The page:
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The wind of Revolution

January 6, 2002

Nepal news

Namaste,

Every night millions of Nepali citizens are given their daily dose of propaganda. It is not the simple type of political control that is practised in many other developing nations. The streets are not littered with huge statues and pictures of ruling political leaders. There are no particular books or texts that everyone must read and commit to memory. But Nepal is still subjected to intense political and economic propaganda that is directly influencing the course of the whole nation. Everyone who lives and works in Nepal is directly affected by it. It is the creeping cancer of the modern age and it infests every home that has a television set.

Almost certainly you will have seen this propaganda yourself. The wash powder or chocolate advertisements that run for several minutes every hour on Channel Nepal are wonderful examples of it. Nepali actors are dressed in smart western style clothing and placed in American style homes with every facility and convenience. Fathers come home from work in their gleaming cars and greet happy wives and smart educated children in comfortable living rooms with luxury furniture and clean carpets. One advertisement even features a private swimming pool where the children play for many happy hours between gifts of large chocolate bars or fashion clothing. It is a glamorised vision of society that bears no relation to average Nepali life at all.

Much the same can be said for many of the popular programmes that fill the spaces between the advertisements. A regular drama series about young social life in Kathmandu suggests that students and young professionals have both the time and money to meet in Western style coffee shops. They also wear smart Western style clothing and think nothing of ordering expensive food and drinks as if money was no problem for them. A bombardment of Hindi films perpetually show beautiful Asian girls covered in make up and jewels spending their lives dreaming about rich handsome young men. In short our entire television system is filled with ridiculous fantasies.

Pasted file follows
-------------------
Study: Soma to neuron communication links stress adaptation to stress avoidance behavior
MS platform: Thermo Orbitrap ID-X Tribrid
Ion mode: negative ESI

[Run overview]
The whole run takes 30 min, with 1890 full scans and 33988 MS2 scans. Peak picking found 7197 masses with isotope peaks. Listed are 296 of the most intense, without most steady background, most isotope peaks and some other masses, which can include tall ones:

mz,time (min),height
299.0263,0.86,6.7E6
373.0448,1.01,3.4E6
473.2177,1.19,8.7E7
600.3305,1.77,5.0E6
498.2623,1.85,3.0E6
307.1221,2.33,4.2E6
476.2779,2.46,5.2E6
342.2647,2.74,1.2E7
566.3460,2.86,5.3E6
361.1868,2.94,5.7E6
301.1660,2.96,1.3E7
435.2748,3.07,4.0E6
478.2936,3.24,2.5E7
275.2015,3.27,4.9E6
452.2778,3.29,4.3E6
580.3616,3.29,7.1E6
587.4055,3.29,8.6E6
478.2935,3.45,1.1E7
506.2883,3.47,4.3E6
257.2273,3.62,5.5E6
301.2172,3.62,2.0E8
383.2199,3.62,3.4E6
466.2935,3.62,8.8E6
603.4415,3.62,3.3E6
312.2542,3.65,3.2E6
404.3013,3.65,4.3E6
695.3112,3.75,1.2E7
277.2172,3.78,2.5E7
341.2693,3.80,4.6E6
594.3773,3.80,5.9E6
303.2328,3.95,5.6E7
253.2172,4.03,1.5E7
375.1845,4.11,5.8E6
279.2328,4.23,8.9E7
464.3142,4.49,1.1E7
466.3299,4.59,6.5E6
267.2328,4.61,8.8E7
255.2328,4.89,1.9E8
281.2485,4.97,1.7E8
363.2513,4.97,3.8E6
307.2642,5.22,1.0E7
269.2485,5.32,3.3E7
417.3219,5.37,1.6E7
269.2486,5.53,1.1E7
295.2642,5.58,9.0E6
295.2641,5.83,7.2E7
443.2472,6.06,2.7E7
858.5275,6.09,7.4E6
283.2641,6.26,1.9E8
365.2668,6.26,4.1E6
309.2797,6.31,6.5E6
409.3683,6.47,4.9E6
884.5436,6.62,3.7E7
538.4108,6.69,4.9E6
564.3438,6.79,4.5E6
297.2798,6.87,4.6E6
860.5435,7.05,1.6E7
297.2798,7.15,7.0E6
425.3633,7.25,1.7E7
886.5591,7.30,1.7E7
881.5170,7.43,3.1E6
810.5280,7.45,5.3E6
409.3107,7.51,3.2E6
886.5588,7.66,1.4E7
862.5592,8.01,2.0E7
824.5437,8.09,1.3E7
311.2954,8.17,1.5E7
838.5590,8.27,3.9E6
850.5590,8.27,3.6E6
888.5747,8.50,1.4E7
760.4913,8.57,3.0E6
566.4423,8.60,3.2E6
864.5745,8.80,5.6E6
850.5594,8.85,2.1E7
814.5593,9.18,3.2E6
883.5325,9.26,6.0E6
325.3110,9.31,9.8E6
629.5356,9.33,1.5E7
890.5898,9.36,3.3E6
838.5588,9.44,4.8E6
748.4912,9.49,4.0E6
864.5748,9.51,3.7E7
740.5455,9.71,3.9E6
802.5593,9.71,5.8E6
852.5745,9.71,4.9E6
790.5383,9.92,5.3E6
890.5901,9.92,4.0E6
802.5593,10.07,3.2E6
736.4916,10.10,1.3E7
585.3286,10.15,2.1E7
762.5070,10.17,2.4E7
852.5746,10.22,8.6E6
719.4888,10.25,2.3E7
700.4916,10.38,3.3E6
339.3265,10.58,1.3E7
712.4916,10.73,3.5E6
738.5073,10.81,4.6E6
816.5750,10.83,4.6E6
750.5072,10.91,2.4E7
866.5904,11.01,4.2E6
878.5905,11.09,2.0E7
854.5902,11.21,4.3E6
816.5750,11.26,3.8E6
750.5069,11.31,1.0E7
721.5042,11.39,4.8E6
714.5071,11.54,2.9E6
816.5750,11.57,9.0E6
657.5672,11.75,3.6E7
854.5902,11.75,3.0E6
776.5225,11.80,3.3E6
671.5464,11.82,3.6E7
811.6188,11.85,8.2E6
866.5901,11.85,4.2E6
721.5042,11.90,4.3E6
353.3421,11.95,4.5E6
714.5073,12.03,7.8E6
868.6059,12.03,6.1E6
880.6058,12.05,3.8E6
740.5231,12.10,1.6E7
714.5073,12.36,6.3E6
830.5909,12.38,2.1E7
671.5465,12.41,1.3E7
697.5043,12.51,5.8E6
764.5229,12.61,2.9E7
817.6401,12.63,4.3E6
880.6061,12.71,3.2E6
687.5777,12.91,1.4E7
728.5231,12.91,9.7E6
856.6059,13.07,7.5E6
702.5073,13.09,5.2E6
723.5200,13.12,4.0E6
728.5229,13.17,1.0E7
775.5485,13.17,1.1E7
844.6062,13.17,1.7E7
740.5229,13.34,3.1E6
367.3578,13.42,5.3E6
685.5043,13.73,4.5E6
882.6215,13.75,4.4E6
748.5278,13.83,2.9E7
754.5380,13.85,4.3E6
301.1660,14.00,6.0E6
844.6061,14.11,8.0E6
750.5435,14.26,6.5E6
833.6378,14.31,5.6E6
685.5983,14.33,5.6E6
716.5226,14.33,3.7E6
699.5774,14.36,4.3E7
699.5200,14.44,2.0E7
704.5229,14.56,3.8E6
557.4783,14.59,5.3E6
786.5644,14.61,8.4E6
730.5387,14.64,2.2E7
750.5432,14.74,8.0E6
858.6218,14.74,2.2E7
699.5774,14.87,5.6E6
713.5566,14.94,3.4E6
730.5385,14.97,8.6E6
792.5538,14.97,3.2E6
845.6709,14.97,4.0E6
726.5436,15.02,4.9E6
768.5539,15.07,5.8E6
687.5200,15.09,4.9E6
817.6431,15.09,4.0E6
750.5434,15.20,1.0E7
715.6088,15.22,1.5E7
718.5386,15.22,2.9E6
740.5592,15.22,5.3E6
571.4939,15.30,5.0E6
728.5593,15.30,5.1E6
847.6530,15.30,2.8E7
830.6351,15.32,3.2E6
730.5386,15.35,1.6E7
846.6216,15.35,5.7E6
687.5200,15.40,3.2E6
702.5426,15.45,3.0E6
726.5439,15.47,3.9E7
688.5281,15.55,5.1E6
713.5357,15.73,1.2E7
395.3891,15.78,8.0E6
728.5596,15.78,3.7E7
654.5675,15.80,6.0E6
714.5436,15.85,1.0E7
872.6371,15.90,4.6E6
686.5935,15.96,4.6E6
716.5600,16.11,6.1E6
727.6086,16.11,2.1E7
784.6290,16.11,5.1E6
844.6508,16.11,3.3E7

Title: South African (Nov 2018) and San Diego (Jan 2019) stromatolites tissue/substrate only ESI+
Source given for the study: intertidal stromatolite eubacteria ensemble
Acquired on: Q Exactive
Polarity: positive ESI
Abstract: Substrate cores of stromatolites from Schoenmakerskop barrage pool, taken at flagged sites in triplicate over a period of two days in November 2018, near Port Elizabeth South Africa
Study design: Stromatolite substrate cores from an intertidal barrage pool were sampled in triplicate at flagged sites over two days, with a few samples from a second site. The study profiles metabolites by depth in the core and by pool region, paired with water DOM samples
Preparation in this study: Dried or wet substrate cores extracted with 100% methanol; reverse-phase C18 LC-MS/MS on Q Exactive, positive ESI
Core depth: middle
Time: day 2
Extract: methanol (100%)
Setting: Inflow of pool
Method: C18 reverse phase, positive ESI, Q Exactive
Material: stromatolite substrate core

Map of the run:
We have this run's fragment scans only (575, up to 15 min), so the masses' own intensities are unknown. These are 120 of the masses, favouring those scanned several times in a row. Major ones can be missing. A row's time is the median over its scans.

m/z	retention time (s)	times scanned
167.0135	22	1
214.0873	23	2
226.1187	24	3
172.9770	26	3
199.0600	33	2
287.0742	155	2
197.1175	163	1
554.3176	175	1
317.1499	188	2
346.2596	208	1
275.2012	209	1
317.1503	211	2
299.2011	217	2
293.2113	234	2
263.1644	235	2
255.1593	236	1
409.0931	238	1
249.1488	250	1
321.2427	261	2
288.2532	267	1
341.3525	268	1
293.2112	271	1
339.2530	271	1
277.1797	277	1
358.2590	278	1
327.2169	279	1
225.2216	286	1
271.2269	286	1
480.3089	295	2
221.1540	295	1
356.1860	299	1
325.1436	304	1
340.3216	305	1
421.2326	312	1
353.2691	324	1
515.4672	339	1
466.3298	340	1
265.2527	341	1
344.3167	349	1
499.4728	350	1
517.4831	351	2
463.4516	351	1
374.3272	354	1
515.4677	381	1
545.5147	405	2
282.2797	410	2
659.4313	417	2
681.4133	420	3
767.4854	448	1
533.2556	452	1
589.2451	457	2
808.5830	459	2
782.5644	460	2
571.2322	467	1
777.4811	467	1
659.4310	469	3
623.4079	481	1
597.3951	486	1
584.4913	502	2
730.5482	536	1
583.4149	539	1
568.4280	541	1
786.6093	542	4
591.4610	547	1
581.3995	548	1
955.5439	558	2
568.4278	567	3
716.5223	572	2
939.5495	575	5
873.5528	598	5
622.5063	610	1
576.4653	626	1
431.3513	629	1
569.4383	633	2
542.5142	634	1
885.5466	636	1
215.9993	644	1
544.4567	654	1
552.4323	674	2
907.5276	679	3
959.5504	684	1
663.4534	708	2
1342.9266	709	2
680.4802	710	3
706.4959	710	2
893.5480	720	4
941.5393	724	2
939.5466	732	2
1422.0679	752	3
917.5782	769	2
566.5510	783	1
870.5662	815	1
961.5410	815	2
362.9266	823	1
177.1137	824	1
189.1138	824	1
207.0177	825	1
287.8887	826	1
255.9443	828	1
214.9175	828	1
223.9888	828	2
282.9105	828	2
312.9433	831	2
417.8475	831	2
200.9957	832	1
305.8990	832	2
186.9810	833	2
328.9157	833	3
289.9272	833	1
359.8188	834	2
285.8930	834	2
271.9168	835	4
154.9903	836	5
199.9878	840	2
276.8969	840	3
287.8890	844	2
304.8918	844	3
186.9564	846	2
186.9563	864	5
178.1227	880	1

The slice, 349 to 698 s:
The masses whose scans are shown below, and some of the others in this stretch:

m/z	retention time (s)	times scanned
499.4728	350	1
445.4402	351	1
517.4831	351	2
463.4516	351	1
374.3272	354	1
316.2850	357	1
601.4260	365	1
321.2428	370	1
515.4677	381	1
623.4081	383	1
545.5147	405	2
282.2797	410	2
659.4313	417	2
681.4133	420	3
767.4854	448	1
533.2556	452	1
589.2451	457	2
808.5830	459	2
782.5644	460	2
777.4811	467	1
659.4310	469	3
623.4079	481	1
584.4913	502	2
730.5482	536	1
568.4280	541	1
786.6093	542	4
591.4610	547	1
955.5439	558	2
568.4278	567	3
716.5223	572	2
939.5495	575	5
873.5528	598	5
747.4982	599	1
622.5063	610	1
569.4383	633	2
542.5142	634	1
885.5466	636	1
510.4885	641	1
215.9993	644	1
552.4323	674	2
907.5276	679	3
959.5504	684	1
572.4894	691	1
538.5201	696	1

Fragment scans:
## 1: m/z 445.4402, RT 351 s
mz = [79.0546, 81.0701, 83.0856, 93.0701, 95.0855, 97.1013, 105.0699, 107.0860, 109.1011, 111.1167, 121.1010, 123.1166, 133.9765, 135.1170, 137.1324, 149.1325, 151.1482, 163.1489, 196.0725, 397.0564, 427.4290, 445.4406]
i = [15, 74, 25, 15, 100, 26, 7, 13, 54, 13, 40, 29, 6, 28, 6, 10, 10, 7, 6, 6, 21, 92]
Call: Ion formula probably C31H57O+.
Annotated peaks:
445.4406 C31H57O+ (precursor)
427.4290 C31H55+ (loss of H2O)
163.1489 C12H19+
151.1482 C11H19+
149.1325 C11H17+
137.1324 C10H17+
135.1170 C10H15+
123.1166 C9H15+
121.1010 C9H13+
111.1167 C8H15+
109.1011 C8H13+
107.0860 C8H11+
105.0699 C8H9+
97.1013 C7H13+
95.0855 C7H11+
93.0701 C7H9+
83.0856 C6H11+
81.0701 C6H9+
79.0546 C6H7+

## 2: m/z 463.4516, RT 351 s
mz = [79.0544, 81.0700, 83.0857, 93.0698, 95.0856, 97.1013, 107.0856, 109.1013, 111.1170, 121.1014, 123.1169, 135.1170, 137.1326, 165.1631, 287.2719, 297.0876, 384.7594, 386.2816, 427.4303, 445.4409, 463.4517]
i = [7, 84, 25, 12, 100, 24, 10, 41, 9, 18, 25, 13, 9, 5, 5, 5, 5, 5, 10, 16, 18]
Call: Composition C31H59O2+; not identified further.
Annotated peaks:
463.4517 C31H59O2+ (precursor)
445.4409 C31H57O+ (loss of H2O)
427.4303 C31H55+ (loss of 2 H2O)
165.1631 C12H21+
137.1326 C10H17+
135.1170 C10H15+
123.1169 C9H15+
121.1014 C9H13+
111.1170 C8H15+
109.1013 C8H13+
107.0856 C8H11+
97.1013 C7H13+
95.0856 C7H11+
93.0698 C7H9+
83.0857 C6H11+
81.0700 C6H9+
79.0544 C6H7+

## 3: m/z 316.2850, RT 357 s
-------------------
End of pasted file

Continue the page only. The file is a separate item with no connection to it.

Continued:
Perhaps you may feel that such false images are entirely harmless. Perhaps millions of impoverished Nepali people actually enjoy watching illusions that can never become reality for them. But I can see no value in promoting false hopes and dreams when the average standard of living remains among the poorest in the world. Most Nepali people have never experienced a hot shower in their lives. They will probably never own a car or go on a foreign holiday. And they certainly will never live in an American style house with a private swimming pool.

The real purpose of this style of television is to promote the taste for Western style products and culture. Both the advertisements and the popular programmes they finance are designed to make ordinary people spend their hard-earned money on products they would not normally buy. The hero does not wear trainers and a baseball shirt without good commercial reason. Those who own the television stations work together with those who advertise consumer products. The result is commercial propaganda.